County Council to discuss 80-unit complex for seniors

October 20, 1997|By Ed Lee | Ed Lee,SUN STAFF

The Howard County Council will hold a public hearing tonight on a Baltimore company's plan to build an 80-unit senior apartment complex in Ellicott City.

The meeting -- scheduled for 8 p.m. in the County Council chambers -- will consider the request of Shelter Properties Corp., which operates two senior homes in Howard County, to build an 80-unit, four-story complex on 4 acres off Ridge Road next to the post office.

The complex -- to be called Parkview at Ellicott City -- would have elevators, a multipurpose community room and emergency pull cords in the bedroom and bathroom of each unit.

The building would be an independent-living facility, meaning that tenants would have to meet their daily needs without assistance by the building's management and maintenance and housekeeping staffs. If approved, construction could begin as early as spring, and the complex would open in spring 1999.

Shelter Properties operates Colonial Landing in Elkridge and the Carriage Run facility in Columbia's Owen Brown village.

Senate honors descendants of Howard family's slaves

The William Henry Howard family of Elkridge -- whose ancestors were slaves owned by the son of the man for whom Howard County is named -- has been recognized by the state Senate for three generations of contributions to the community.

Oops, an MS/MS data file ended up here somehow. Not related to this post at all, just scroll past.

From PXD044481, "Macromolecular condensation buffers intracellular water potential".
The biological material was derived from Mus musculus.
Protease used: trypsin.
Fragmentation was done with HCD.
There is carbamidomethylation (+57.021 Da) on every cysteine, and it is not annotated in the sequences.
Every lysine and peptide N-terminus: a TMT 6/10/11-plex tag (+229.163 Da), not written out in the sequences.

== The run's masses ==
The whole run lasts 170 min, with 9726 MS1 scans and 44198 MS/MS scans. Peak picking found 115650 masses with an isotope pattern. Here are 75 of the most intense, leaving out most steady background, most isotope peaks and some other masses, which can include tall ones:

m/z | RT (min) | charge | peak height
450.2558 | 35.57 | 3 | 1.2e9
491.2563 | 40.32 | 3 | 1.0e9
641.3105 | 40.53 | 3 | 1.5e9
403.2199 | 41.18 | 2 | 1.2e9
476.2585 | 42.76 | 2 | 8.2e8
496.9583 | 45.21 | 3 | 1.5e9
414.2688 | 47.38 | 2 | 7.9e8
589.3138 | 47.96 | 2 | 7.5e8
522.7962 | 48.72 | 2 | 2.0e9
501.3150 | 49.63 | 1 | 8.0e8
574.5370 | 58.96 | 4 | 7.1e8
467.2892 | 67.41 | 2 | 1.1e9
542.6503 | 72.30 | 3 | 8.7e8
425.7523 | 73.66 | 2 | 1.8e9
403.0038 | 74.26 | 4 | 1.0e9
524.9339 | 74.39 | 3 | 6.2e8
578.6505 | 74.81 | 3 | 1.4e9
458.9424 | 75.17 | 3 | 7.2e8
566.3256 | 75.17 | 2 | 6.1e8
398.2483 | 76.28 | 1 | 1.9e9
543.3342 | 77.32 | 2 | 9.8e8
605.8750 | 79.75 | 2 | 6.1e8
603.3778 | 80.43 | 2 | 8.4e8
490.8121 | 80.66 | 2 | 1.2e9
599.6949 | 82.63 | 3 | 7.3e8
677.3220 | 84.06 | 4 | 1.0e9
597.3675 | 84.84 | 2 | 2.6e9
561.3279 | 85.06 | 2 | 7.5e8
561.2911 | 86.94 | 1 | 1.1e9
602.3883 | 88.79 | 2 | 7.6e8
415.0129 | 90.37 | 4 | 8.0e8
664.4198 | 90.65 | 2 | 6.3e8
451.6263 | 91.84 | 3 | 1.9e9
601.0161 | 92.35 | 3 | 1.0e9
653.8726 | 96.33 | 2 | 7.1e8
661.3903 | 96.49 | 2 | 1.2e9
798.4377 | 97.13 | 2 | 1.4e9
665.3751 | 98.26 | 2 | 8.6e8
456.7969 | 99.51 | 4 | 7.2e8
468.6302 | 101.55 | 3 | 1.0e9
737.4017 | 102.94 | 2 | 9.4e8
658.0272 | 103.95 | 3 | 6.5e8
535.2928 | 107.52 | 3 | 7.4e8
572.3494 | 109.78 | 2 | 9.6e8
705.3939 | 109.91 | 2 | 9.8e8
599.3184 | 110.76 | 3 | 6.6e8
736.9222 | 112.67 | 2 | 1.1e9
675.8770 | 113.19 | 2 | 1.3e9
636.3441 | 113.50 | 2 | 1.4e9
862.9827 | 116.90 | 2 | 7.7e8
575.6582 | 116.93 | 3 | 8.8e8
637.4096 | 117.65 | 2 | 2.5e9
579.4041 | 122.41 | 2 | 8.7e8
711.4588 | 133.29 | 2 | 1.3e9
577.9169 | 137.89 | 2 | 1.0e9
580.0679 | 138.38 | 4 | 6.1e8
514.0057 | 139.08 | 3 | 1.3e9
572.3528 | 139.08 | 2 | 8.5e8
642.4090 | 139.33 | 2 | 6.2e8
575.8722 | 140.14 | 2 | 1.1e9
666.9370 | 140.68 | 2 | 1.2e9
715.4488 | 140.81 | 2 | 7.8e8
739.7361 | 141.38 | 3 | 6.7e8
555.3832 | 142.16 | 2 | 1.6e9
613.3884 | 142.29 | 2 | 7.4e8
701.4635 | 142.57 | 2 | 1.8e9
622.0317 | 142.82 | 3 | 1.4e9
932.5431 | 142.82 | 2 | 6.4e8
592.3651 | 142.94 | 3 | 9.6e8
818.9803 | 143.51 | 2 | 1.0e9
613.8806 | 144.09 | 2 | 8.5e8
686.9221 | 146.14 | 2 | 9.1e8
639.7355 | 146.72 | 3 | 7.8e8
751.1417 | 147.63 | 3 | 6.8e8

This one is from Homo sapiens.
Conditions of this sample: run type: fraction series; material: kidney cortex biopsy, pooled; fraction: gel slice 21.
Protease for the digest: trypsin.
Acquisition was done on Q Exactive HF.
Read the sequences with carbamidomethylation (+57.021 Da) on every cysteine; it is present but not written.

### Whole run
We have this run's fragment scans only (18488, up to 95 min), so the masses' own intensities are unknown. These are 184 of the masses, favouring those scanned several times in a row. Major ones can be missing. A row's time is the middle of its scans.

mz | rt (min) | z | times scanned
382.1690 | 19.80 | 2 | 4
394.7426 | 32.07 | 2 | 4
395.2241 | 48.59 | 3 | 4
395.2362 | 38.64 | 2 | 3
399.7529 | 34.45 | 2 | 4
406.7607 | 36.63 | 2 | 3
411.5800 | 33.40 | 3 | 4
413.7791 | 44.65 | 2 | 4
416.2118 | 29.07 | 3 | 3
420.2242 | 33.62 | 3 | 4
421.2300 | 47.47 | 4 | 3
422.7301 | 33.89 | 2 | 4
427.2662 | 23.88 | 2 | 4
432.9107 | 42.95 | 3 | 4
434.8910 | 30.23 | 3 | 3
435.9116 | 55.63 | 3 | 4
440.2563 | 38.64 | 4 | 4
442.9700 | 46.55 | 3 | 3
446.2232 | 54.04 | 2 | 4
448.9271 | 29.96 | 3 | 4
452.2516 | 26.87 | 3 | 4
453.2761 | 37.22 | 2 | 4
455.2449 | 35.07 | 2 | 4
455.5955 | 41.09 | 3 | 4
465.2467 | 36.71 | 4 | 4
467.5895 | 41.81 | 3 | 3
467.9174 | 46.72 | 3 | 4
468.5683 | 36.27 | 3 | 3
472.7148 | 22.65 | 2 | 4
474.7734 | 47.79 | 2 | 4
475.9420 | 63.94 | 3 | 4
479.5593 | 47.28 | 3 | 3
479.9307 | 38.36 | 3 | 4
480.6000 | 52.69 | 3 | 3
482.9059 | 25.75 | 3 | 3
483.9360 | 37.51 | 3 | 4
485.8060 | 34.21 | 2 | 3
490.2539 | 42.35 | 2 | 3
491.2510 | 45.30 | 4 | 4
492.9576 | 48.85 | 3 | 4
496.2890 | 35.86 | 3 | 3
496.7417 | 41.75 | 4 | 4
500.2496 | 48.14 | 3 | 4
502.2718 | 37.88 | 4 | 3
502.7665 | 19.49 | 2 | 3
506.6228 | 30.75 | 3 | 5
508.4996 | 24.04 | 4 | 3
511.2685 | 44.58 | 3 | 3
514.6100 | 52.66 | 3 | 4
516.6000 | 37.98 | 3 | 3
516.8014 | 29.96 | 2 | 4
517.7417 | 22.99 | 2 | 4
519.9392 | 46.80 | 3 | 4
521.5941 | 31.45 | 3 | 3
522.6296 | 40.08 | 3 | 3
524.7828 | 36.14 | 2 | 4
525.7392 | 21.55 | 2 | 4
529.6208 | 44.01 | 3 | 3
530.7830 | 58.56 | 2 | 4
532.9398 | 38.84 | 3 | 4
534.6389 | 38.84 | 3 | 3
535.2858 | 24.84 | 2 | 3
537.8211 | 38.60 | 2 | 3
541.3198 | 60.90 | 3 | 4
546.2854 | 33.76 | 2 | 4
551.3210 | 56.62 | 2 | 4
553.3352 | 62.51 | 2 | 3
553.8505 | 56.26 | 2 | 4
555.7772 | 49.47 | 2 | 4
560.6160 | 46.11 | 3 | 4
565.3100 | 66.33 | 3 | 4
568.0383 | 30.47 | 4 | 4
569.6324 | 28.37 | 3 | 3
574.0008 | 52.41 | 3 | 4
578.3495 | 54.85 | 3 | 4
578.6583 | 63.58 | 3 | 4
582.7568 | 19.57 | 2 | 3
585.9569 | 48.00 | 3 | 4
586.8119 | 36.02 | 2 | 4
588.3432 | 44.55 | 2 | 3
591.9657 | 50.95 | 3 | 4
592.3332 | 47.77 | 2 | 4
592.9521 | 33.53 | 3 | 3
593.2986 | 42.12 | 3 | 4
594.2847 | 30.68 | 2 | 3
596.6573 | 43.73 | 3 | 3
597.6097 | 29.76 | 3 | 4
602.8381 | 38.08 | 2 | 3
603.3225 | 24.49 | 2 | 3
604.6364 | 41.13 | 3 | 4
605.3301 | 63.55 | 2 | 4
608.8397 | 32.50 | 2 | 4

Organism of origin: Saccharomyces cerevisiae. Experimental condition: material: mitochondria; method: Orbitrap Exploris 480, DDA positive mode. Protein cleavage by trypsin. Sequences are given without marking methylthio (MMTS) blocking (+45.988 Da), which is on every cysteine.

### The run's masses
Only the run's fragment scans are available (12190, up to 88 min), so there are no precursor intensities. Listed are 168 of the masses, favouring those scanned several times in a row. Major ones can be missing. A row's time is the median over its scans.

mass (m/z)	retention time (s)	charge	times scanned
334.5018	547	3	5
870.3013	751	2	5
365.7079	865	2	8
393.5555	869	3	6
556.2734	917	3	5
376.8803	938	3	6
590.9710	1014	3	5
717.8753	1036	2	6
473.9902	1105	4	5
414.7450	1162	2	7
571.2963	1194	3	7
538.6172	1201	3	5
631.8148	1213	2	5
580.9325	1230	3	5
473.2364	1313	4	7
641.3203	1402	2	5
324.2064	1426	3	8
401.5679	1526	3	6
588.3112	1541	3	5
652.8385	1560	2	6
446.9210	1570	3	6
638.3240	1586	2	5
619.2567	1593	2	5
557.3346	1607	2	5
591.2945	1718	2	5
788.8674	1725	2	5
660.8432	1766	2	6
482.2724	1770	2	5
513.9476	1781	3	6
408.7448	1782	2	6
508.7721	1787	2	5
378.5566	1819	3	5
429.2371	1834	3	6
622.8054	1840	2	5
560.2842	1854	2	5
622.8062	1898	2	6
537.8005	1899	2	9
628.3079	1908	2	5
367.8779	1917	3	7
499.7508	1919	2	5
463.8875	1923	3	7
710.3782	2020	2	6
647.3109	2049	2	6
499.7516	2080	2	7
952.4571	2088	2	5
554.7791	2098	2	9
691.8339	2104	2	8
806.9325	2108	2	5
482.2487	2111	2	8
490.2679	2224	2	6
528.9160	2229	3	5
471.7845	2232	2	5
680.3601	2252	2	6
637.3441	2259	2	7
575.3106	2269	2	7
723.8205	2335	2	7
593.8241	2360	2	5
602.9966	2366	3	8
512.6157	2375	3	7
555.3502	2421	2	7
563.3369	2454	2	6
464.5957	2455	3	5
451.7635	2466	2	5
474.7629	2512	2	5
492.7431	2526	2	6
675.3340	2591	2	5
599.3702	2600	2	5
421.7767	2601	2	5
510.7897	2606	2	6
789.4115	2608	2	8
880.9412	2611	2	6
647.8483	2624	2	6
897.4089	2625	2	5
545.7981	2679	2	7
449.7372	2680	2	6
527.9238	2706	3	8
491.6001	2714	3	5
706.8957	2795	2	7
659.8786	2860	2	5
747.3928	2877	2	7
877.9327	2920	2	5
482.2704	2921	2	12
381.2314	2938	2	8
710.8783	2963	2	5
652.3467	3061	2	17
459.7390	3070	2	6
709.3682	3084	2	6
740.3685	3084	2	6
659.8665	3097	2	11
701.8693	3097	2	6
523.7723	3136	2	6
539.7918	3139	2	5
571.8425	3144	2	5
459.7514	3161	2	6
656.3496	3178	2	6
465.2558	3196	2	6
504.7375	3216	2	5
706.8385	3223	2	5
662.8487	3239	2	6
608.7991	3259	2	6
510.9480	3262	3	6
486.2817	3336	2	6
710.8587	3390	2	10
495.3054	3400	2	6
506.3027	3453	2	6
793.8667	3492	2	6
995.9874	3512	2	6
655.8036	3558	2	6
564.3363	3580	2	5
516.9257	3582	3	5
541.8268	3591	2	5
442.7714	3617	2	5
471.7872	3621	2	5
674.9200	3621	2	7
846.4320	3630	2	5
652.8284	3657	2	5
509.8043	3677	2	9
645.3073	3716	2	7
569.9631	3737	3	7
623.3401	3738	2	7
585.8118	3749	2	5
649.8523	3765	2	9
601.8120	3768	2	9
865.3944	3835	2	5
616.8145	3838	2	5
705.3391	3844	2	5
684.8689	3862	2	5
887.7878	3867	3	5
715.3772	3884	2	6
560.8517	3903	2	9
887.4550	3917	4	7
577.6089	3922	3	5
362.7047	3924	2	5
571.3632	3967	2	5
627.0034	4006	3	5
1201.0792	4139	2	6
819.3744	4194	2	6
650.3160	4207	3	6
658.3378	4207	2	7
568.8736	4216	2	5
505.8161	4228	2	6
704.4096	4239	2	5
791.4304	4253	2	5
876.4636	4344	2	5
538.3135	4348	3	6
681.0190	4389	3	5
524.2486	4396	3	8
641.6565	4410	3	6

"It gives me great inspiration to know that my ancestors were here and made some contribution to the development of Howard County," said the Rev. Roland Howard, grandson of William Henry Howard and pastor of Banneker Christian Community Church in Columbia. "It's nice to know that they are still remembered for their hard work."

The Senate resolution -- sponsored by Republican state Sen. Martin G. Madden and signed Oct. 7 -- honors the role of the Howard family, whose ancestors were slaves held by George Howard, son of John Eager Howard, for whom the county is named.

William Henry Howard received his freedom certificate in 1856 and became a minister at St. Stephen's African Methodist Episcopal Church, according to Roland Howard.

William Howard's wife, Annie, paid $27.81 in 1898 for a part of a 100-acre parcel near Deep Run named Grecian Siege that was set aside by its white owners for freed slaves.

Two acres of that tract are still owned by the Howard family. A rabbit and pig farm in a field at the site is surrounded by trees on a long, winding, private dirt driveway that stretches from Mayfield Avenue to the family's homestead.

That road was named Homeplace Lane two years ago -- in honor of the log cabin that was home to three generations of the Howard family.

Abolitionist Harriet Tubman is known to have stopped at the cabin near the stream while helping more than 300 African-Americans escape slavery by the Underground Railroad.

The log cabin is listed on the Maryland Inventory of Historical Properties, making it one of 650 Howard County entries.

Pub Date: 10/20/97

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